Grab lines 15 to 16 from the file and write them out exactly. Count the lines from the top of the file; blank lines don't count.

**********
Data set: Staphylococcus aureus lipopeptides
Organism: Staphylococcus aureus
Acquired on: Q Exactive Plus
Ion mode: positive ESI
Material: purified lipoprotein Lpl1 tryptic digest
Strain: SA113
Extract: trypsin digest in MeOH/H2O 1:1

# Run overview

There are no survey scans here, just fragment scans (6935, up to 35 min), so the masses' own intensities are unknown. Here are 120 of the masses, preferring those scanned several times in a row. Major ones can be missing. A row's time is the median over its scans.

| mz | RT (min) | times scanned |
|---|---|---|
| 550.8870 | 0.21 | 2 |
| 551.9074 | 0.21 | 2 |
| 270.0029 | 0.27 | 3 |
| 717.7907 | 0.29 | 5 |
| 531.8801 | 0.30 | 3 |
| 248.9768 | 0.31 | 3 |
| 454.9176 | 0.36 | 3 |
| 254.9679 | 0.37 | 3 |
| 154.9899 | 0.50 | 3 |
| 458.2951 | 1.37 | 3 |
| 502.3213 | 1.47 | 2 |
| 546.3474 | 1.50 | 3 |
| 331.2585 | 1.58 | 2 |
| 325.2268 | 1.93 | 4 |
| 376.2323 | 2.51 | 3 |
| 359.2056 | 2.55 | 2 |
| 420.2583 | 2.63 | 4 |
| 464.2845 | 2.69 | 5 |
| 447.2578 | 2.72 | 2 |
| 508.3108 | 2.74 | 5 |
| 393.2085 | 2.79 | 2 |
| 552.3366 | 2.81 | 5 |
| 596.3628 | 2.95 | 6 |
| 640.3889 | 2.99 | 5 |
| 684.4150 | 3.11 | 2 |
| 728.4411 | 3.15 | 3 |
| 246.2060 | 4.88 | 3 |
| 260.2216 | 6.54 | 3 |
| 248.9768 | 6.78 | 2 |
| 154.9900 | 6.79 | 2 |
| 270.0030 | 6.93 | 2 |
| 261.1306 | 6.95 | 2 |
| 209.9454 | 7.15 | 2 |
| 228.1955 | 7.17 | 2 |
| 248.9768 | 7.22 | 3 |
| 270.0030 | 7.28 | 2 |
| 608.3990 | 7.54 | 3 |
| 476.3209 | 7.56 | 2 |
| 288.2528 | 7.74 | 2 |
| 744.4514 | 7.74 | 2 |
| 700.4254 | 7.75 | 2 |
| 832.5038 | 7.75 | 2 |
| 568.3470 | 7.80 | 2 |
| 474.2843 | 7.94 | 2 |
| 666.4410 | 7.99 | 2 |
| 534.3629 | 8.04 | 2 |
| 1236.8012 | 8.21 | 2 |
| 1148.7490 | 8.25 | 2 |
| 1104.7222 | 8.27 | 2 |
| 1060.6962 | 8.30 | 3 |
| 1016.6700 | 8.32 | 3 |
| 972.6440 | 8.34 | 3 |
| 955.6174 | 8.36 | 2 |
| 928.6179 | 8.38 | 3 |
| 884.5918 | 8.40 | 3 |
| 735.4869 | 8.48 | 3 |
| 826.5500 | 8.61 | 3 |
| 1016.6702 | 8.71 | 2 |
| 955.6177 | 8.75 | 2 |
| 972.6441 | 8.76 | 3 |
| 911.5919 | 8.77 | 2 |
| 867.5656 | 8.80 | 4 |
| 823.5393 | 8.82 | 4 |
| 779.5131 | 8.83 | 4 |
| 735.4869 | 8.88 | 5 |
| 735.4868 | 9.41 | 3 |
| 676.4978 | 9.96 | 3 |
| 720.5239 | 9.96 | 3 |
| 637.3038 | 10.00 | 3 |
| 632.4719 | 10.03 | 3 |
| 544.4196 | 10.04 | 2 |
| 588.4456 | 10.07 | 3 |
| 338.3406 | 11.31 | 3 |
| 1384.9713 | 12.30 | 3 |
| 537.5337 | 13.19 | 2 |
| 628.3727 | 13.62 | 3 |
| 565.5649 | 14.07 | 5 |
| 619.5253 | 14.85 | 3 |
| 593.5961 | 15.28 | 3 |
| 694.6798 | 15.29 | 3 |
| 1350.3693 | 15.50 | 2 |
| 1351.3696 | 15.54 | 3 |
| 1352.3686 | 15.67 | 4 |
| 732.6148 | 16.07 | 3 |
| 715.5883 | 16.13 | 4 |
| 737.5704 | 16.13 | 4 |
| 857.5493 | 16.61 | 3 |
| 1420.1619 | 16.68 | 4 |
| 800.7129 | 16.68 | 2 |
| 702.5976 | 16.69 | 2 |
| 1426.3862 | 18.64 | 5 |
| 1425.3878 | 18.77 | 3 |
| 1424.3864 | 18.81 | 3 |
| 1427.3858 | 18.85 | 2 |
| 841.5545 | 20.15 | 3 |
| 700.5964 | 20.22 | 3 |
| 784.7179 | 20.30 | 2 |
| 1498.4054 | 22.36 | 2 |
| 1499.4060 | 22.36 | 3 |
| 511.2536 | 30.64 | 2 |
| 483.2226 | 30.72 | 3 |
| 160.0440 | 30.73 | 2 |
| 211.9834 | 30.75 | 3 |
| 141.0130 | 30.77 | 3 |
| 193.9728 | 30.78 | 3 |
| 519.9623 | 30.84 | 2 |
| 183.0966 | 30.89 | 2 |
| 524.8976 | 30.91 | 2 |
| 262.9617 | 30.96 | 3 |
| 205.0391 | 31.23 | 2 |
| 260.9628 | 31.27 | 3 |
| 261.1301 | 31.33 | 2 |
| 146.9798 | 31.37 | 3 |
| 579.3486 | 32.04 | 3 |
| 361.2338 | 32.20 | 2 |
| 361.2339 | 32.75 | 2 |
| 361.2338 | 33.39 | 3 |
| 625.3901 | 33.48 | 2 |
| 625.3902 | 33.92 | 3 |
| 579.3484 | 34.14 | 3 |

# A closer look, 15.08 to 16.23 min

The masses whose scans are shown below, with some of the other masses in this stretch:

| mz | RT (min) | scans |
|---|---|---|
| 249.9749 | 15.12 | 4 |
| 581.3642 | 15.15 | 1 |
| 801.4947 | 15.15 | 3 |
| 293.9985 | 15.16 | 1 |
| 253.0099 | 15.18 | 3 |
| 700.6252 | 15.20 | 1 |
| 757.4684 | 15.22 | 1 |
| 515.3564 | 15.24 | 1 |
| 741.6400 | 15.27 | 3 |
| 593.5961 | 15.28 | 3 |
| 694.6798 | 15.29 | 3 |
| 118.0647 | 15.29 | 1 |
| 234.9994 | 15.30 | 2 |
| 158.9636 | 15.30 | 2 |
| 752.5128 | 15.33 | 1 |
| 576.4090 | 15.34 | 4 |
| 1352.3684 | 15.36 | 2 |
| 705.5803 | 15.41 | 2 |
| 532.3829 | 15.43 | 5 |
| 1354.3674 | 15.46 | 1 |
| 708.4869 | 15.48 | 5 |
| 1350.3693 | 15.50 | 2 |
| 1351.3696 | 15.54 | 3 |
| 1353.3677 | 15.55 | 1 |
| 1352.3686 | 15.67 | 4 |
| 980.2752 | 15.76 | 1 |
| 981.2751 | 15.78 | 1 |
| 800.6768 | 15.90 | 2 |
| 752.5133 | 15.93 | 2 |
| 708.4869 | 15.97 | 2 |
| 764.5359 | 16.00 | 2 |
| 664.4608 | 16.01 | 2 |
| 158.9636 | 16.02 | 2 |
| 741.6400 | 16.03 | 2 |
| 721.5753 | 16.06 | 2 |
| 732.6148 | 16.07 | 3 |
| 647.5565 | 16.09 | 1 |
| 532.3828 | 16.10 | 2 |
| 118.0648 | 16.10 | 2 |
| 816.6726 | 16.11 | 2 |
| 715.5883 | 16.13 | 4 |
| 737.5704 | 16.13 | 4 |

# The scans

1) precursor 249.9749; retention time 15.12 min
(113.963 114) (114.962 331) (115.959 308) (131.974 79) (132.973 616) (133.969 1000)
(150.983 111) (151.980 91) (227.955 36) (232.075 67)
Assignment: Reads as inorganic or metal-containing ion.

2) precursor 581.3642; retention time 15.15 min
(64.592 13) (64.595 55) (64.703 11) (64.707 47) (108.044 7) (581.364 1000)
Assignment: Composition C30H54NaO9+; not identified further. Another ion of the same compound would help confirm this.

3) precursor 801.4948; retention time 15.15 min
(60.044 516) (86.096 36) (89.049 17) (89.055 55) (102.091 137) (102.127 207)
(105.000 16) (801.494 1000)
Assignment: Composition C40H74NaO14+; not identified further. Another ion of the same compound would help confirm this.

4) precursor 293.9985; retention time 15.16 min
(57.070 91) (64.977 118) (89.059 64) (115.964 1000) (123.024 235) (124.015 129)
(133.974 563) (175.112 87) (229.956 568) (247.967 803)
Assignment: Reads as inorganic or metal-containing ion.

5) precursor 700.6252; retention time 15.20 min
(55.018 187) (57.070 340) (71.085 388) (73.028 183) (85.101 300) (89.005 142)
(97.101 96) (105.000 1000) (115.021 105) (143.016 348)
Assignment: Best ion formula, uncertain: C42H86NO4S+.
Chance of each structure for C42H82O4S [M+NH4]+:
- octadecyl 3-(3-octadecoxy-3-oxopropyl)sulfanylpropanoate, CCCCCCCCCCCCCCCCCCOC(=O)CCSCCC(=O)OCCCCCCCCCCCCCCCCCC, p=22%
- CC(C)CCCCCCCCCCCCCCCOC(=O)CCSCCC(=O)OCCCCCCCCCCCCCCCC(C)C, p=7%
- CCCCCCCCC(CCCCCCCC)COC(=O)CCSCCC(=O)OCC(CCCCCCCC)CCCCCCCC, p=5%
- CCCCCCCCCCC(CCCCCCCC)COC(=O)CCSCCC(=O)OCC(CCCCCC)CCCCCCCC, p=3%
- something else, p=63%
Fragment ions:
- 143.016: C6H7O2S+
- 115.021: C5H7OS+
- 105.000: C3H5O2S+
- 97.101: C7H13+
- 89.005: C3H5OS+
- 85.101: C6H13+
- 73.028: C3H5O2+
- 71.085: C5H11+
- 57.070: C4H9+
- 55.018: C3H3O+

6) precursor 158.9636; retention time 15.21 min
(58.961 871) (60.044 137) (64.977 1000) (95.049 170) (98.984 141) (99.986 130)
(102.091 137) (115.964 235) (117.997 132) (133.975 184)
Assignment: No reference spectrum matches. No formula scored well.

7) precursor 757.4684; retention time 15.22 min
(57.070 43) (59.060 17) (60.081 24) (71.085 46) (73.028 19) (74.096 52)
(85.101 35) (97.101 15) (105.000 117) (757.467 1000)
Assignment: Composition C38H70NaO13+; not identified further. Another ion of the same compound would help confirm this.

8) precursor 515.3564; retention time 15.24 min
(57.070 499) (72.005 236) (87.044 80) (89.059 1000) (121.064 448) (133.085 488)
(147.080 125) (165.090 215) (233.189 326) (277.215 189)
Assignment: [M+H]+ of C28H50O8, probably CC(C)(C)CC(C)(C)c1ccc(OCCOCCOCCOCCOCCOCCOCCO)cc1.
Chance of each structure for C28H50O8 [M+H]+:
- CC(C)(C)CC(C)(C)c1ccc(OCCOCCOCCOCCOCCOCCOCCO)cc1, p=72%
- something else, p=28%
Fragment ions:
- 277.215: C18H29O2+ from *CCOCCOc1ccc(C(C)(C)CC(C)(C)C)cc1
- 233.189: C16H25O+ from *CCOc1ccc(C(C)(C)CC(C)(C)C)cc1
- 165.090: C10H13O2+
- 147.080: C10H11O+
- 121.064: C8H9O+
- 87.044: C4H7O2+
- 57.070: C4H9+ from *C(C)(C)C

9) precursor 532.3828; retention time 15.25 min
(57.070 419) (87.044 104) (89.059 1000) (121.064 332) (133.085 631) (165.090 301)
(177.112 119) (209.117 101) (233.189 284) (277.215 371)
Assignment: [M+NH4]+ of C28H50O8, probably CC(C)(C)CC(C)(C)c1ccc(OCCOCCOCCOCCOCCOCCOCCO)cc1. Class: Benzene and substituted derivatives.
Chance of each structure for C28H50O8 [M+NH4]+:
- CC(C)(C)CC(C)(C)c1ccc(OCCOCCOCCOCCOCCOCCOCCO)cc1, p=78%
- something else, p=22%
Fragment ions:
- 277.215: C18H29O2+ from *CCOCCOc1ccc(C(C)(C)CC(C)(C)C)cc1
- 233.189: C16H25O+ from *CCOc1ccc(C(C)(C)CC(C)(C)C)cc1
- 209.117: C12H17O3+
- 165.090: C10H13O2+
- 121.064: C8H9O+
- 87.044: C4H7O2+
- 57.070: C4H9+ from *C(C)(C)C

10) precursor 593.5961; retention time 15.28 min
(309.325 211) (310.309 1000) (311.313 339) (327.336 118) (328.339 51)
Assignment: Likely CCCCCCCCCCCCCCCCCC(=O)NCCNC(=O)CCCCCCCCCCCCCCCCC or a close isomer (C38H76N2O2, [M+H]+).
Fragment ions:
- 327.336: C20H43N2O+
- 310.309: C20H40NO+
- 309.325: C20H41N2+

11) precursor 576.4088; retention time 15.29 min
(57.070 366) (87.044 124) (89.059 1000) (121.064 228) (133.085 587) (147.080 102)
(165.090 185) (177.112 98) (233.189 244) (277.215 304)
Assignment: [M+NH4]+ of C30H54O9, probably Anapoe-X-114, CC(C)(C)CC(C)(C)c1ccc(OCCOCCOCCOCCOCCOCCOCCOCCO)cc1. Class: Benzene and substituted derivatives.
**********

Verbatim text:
| 717.7907 | 0.29 | 5 |
| 531.8801 | 0.30 | 3 |